The type of treatment you need for alcoholic psychosis depends on the form you have. Each version has a different protocol. 

Treatment options by diagnosis include the following:

  • Wernicke-Korsakoff syndrome: Vitamin supplements and nutritional therapy are critical. With the proper treatment, people can get better.[3]
  • DTs: People with the DTs benefit from medications that slow down brain activity.[4] With this therapy, seizures may stop, and people may begin to feel better. Without treatment, DTs can be life-threatening.
  • Alcohol-induced psychosis: Research on alcohol-induced psychosis is limited, and more needs to be done to determine which treatments are most effective.[2] The first step is usually to stop drinking. This should be done in a carefully monitored setting, usually in the hospital. Others may need antipsychotic medication to stop their hallucinations. 
  • What might cause this difference is again not fully understood. For some people, even antipsychotic medication appears ineffective, and their hallucinations may continue despite treatment.[2]

Any new episode of psychosis in a person drinking heavily should prompt friends or loved ones to seek urgent medical care. The person should go to the emergency room and may need to be admitted to the hospital for monitoring and medications to help ease their symptoms.

People experiencing psychosis are at high risk of suicide and self-harm and should be monitored. If you are experiencing this condition, it’s important to alert someone you trust or a mental health professional about these thoughts.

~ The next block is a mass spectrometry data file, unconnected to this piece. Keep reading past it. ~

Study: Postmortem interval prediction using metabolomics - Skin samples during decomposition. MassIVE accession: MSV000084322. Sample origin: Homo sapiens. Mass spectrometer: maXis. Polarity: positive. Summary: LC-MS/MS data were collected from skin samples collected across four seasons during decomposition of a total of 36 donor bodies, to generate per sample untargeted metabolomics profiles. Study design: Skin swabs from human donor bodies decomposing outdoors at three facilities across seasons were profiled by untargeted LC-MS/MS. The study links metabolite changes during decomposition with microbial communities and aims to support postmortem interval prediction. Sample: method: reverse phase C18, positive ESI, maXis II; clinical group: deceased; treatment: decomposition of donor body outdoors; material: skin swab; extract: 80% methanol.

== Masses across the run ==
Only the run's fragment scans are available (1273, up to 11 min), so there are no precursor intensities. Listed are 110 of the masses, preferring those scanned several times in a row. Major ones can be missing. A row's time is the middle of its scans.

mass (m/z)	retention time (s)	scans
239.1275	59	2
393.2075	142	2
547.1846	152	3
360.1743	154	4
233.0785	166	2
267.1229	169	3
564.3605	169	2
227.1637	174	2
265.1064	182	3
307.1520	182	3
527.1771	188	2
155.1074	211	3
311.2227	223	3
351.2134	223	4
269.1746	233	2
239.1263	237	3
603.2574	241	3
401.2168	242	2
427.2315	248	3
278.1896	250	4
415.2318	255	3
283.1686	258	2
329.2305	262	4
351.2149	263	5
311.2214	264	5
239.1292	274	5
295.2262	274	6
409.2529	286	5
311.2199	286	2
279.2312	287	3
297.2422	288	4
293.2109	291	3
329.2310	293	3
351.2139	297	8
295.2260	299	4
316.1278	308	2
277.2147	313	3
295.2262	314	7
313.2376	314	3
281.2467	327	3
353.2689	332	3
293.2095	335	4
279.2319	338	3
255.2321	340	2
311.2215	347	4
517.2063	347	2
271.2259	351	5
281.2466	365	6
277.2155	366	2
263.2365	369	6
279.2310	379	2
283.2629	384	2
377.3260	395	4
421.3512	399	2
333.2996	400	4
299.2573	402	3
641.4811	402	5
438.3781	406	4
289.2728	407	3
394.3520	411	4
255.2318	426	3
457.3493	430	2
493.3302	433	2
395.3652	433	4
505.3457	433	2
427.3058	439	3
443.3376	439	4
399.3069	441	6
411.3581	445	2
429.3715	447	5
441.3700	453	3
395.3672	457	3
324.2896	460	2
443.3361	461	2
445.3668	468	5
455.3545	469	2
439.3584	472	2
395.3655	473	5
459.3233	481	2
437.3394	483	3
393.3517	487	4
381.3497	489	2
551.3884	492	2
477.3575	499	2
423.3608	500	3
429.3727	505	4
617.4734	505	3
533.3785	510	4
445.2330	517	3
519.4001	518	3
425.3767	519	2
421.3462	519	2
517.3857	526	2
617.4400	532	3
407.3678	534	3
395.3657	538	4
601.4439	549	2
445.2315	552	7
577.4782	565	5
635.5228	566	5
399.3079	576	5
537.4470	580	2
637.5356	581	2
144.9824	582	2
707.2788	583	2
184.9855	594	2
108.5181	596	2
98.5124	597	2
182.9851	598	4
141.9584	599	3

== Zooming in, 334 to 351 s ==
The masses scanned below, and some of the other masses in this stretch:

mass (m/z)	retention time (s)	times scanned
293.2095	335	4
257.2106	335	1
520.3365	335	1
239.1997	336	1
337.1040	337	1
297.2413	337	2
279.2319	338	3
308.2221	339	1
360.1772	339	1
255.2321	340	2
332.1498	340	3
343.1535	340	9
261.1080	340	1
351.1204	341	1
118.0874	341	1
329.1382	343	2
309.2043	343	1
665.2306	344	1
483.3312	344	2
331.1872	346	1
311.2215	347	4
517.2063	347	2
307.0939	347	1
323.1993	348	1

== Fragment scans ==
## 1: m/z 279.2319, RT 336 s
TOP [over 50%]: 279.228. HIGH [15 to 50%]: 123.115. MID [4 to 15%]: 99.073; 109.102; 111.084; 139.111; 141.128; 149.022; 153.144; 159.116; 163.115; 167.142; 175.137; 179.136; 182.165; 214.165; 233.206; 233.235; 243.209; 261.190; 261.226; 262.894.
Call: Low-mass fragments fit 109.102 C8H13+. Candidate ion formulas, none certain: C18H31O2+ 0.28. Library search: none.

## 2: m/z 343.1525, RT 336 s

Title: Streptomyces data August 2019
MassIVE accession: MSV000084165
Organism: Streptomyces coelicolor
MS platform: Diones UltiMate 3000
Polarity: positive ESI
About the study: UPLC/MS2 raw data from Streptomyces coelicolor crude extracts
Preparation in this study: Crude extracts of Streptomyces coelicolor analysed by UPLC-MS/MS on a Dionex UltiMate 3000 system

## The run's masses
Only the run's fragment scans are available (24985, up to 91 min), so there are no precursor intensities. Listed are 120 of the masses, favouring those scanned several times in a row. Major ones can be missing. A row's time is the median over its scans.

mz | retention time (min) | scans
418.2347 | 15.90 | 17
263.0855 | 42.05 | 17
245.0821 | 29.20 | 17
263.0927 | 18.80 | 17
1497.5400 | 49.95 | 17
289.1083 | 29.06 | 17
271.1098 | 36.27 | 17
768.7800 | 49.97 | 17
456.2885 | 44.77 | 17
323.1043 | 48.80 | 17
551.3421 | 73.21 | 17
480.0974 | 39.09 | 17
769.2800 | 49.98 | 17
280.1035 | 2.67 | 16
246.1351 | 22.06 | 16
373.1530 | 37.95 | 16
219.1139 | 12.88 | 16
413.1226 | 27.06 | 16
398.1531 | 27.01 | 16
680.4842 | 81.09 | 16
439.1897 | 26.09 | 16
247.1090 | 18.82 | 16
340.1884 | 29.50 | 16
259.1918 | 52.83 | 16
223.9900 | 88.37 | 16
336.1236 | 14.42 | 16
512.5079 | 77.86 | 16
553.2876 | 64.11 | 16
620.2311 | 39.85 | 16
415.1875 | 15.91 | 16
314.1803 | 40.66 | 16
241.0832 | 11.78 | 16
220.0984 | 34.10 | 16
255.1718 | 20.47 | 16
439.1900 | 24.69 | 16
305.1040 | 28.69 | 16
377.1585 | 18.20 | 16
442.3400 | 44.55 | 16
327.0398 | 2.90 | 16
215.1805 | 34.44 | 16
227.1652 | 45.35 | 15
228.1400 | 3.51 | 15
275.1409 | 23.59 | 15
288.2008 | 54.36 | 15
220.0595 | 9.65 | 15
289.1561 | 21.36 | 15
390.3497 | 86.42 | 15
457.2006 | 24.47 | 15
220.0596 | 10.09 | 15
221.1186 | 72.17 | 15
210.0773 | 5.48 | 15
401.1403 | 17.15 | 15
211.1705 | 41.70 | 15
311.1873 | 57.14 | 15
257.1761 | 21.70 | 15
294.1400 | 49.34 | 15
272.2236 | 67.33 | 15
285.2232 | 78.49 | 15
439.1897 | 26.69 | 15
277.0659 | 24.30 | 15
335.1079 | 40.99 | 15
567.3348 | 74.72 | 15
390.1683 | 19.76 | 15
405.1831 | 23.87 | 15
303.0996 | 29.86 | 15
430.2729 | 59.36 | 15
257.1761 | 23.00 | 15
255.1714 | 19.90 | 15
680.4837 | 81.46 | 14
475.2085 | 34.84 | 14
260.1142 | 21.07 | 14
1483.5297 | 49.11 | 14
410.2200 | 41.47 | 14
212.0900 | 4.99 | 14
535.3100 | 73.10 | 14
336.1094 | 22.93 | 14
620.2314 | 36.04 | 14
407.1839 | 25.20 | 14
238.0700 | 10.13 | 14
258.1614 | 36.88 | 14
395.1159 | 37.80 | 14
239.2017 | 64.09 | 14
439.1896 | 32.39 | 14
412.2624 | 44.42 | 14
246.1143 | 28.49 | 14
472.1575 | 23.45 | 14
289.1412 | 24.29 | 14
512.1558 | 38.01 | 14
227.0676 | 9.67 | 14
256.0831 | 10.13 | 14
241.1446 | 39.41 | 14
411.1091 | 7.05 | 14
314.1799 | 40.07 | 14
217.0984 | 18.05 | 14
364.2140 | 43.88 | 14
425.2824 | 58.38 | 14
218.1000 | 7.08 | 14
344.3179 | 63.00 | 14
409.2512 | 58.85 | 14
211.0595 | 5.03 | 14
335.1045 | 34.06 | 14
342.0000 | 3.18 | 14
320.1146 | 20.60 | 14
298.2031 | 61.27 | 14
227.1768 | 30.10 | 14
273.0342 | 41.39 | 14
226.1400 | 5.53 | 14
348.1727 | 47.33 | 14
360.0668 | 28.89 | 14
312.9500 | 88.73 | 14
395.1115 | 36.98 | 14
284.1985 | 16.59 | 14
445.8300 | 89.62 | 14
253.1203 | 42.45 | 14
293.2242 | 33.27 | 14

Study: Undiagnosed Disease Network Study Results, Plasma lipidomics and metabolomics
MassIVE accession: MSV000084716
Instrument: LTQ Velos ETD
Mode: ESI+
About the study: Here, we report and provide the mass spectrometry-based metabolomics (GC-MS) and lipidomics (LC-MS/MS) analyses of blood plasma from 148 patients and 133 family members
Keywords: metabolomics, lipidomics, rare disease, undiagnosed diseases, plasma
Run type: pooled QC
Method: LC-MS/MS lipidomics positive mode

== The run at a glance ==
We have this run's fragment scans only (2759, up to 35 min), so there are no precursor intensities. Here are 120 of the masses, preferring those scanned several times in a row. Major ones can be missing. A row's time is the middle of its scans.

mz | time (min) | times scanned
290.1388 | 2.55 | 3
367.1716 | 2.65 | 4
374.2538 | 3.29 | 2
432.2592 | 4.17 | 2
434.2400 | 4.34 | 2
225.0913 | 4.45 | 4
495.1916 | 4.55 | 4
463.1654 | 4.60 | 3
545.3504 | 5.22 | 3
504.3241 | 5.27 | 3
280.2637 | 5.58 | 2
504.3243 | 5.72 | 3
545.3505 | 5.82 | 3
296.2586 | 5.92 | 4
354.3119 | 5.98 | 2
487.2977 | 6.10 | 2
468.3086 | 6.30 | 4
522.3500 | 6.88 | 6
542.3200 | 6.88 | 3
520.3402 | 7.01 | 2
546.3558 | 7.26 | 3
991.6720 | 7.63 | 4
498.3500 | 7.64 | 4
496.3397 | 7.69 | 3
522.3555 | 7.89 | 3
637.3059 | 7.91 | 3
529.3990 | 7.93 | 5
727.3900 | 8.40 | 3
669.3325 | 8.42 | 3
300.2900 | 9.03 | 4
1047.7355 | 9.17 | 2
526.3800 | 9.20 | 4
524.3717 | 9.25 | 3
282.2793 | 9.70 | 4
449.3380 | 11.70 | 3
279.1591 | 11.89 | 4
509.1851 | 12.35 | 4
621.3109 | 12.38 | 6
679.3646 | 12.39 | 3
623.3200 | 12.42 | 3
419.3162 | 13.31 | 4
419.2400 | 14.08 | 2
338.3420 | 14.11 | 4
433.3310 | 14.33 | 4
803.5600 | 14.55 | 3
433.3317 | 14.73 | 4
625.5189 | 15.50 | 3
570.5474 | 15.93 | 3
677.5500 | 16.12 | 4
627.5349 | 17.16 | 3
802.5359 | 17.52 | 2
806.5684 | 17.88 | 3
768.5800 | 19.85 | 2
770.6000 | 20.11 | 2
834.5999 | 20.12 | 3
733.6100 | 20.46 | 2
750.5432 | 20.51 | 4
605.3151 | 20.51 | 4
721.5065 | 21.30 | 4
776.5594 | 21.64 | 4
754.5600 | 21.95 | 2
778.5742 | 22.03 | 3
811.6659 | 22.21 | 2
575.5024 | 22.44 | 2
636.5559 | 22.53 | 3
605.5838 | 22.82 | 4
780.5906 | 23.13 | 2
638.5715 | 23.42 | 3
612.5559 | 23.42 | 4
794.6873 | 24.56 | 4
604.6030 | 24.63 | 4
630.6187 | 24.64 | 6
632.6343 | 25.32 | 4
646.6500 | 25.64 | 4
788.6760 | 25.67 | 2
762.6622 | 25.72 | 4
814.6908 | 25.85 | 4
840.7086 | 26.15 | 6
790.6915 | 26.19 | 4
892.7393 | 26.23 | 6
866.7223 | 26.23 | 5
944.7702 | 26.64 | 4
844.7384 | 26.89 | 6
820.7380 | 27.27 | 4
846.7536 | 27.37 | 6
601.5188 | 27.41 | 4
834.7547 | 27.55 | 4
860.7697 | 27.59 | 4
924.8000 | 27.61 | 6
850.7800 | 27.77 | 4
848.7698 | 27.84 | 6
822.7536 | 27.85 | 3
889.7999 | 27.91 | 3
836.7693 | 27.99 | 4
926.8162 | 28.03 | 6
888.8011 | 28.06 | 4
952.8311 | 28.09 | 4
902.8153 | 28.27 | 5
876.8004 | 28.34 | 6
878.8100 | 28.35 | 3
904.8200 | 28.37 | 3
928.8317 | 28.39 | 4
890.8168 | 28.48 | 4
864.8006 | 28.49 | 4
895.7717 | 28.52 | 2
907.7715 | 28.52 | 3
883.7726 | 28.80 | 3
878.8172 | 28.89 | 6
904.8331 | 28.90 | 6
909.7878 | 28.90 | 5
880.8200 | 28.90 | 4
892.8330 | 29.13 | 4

Alcohol-Induced Psychosis FAQs

Can alcohol cause psychosis?

Alcohol-induced psychosis is rare but known to happen, particularly in patients drinking heavily.

What are the signs of alcohol-induced psychosis?

Mood changes, delusions, hallucinations (seeing or hearing things that aren’t there), anxiety and talking to oneself are common signs of alcohol-induced psychosis. 

How long can alcohol-induced psychosis last?

Alcohol-induced psychosis can last at least a few days. People who abstain from alcohol often get better. If you can’t abstain from alcohol, recurrent and dangerous psychosis episodes may occur. 

What should I do if I am, or someone I know is, experiencing psychosis after drinking heavily?

If you have concerns about yourself or a loved one, call 911 or go to your nearest emergency room for assistance.

Reviewed By Peter Manza, PhD

Peter Manza, PhD received his BA in Psychology and Biology from the University of Rochester and his PhD in Integrative Neuroscience at Stony Brook University. He is currently working as a research scientist in Washington, DC. His research focuses on the role ... Read More

  1. Alcohol-Related Psychosis. StatPearls. July 2022. Accessed February 2023.
  2. Alcoholic Hallucinosis. Industrial Psychiatry Journal. December 2012. Accessed February 2023.
  3. Wernicke-Korsakoff Syndrome. National Institute of Neurological Disorders and Stroke. January 2023. Accessed February 2023.
  4. Delirium Tremens. StatPearls. August 2022. Accessed February 2023.